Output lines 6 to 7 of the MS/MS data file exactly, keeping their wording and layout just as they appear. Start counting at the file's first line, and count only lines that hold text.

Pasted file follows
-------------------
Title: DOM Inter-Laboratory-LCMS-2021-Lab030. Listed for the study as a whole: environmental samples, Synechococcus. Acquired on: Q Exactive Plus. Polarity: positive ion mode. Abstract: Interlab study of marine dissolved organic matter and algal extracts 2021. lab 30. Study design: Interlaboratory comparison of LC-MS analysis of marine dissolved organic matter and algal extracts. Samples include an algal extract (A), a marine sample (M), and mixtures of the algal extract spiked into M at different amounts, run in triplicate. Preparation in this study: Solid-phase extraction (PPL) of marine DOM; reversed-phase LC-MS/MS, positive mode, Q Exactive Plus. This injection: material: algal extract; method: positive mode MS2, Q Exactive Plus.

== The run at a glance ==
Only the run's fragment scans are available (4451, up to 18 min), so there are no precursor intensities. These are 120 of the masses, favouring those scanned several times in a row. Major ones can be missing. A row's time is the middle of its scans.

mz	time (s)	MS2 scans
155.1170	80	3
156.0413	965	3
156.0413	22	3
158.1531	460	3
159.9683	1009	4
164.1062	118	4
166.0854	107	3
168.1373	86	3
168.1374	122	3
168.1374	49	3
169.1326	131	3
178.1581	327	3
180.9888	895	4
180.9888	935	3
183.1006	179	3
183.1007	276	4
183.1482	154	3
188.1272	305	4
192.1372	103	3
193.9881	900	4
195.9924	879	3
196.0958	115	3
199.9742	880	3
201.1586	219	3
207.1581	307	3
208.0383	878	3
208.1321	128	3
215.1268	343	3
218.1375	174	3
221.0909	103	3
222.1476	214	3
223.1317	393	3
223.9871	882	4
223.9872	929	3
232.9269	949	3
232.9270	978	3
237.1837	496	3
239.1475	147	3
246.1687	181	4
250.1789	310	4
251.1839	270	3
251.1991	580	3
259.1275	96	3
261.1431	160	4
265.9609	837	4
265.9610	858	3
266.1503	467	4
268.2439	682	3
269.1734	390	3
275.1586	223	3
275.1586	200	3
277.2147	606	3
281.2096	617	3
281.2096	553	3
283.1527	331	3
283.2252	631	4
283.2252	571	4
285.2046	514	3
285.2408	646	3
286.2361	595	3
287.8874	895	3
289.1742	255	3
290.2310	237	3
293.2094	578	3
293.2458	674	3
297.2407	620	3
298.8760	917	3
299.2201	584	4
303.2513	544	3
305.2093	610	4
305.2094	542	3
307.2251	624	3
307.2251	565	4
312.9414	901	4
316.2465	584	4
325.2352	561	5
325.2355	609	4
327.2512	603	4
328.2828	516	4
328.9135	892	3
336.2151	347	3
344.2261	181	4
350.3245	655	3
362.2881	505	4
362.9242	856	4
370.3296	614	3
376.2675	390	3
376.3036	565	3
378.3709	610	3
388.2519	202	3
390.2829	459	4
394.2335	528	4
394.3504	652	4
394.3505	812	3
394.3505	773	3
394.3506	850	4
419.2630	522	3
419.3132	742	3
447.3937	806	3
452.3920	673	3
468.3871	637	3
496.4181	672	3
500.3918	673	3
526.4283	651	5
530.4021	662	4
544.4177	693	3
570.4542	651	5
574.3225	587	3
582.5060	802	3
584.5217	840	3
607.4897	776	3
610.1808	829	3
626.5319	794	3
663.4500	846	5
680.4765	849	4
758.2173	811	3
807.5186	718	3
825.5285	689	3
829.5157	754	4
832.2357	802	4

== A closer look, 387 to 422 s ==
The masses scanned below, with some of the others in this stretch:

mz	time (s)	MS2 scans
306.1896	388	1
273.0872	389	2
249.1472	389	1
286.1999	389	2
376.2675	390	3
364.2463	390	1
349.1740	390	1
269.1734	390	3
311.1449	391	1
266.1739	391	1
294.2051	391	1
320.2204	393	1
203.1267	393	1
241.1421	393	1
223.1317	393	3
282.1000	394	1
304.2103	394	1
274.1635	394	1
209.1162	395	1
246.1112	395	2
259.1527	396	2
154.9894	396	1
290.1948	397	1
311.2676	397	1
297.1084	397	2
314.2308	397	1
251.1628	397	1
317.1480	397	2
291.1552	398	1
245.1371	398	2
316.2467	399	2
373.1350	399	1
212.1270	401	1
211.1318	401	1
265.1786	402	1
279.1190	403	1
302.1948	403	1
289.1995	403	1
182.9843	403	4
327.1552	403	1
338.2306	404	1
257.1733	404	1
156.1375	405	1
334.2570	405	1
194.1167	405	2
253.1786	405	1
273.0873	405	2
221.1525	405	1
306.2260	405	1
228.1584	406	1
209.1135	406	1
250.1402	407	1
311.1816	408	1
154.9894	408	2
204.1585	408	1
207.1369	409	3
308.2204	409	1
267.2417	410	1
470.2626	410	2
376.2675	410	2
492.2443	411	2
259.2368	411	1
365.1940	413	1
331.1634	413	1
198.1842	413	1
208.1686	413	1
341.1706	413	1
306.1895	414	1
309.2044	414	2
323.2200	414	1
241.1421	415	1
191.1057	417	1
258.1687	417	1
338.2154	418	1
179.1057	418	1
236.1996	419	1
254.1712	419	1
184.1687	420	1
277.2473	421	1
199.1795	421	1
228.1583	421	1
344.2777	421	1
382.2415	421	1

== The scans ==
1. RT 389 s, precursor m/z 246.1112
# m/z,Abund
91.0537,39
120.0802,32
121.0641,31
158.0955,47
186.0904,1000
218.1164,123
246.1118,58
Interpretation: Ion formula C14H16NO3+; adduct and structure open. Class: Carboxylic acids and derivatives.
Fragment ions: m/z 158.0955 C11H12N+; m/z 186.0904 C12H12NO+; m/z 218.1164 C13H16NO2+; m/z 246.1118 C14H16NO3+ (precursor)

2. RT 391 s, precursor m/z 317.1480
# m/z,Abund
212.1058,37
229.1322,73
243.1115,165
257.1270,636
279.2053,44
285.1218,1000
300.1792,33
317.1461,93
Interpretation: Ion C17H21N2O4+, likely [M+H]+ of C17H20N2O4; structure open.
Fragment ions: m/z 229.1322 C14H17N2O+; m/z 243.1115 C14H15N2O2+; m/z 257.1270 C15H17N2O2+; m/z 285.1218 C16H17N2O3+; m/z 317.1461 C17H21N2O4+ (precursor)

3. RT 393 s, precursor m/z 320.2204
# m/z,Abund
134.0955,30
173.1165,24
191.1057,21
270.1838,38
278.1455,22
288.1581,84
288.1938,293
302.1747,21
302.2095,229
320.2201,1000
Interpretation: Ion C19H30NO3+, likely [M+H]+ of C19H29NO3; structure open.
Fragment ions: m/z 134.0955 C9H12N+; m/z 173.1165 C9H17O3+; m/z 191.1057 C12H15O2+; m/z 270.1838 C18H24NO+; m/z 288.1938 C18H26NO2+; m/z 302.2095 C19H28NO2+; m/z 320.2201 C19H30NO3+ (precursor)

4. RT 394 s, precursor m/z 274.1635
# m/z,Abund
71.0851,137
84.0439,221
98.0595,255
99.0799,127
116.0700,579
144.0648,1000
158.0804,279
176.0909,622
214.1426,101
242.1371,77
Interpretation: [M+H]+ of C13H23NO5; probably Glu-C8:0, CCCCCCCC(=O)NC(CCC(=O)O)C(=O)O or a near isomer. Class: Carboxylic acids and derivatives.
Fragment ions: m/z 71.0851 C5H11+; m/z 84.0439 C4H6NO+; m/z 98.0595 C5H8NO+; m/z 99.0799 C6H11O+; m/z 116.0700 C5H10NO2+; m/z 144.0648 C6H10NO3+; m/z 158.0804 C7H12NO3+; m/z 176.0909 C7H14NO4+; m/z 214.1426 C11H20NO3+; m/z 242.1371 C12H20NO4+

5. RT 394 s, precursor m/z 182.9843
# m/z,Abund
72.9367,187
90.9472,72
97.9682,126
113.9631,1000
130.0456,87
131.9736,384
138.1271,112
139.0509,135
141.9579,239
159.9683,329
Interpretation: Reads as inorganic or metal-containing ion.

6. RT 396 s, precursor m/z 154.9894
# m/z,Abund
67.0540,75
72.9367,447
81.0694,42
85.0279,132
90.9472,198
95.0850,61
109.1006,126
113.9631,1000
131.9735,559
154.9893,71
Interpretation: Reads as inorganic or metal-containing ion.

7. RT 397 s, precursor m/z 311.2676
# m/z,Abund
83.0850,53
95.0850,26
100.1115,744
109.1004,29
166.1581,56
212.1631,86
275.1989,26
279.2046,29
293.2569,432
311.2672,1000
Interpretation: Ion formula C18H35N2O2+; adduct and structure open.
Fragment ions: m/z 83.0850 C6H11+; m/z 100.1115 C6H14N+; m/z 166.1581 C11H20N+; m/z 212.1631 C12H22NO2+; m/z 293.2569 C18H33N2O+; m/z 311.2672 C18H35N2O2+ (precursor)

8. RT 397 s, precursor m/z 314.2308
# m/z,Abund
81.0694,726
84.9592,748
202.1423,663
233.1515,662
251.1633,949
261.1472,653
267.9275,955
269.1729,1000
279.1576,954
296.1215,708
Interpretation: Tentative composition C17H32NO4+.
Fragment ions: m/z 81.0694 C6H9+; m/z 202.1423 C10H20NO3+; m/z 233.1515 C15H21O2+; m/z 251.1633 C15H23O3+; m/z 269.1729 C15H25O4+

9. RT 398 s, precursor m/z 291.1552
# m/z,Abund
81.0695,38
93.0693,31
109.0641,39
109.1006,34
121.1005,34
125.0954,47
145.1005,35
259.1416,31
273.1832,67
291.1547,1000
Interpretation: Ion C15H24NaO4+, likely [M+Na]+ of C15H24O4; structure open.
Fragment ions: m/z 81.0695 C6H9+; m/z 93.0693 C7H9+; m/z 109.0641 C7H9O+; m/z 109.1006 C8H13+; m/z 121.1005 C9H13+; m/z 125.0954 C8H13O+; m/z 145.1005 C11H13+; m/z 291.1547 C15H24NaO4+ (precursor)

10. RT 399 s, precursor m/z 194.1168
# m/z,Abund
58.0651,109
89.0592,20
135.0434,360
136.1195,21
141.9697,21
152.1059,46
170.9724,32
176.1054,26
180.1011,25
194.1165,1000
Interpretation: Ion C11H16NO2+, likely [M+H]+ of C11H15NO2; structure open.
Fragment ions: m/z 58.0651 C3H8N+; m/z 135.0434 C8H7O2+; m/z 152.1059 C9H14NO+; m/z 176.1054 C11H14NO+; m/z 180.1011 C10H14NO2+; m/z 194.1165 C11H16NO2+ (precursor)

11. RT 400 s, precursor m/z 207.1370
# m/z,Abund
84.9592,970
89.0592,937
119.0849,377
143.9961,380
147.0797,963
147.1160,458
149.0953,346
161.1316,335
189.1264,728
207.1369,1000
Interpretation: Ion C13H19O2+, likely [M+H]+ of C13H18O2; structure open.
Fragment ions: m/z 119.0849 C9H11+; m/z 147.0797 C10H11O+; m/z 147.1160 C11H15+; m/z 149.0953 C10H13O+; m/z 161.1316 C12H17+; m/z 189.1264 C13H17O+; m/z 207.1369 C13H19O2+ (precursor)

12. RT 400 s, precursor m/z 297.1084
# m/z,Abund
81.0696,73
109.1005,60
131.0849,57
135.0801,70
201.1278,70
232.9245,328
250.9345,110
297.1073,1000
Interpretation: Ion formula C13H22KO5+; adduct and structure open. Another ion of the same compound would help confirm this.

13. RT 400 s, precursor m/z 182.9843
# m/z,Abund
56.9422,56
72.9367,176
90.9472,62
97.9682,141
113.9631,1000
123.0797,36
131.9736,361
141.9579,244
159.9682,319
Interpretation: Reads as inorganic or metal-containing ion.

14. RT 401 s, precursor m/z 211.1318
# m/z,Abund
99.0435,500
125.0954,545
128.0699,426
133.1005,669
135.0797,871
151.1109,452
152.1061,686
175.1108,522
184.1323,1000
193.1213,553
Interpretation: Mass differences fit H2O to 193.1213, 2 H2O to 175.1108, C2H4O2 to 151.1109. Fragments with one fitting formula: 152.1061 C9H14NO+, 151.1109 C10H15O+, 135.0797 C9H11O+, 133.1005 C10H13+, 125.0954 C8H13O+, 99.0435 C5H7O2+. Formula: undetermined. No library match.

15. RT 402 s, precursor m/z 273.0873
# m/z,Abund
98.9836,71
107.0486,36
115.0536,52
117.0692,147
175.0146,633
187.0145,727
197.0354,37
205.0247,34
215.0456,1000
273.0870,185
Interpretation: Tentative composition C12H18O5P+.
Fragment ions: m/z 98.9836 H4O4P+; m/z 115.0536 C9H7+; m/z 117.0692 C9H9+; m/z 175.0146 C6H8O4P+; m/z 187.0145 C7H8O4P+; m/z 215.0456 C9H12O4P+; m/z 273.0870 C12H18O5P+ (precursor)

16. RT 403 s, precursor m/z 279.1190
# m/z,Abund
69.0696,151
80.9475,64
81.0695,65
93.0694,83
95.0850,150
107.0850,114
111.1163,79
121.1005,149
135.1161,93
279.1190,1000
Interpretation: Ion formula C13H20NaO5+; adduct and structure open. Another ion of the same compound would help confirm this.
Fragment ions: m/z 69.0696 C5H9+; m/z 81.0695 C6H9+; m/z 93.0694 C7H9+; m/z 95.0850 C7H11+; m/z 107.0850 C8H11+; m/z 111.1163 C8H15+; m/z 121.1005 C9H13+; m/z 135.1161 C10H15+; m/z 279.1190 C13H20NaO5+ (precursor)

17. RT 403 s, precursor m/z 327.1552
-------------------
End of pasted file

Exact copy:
156.0413	965	3
156.0413	22	3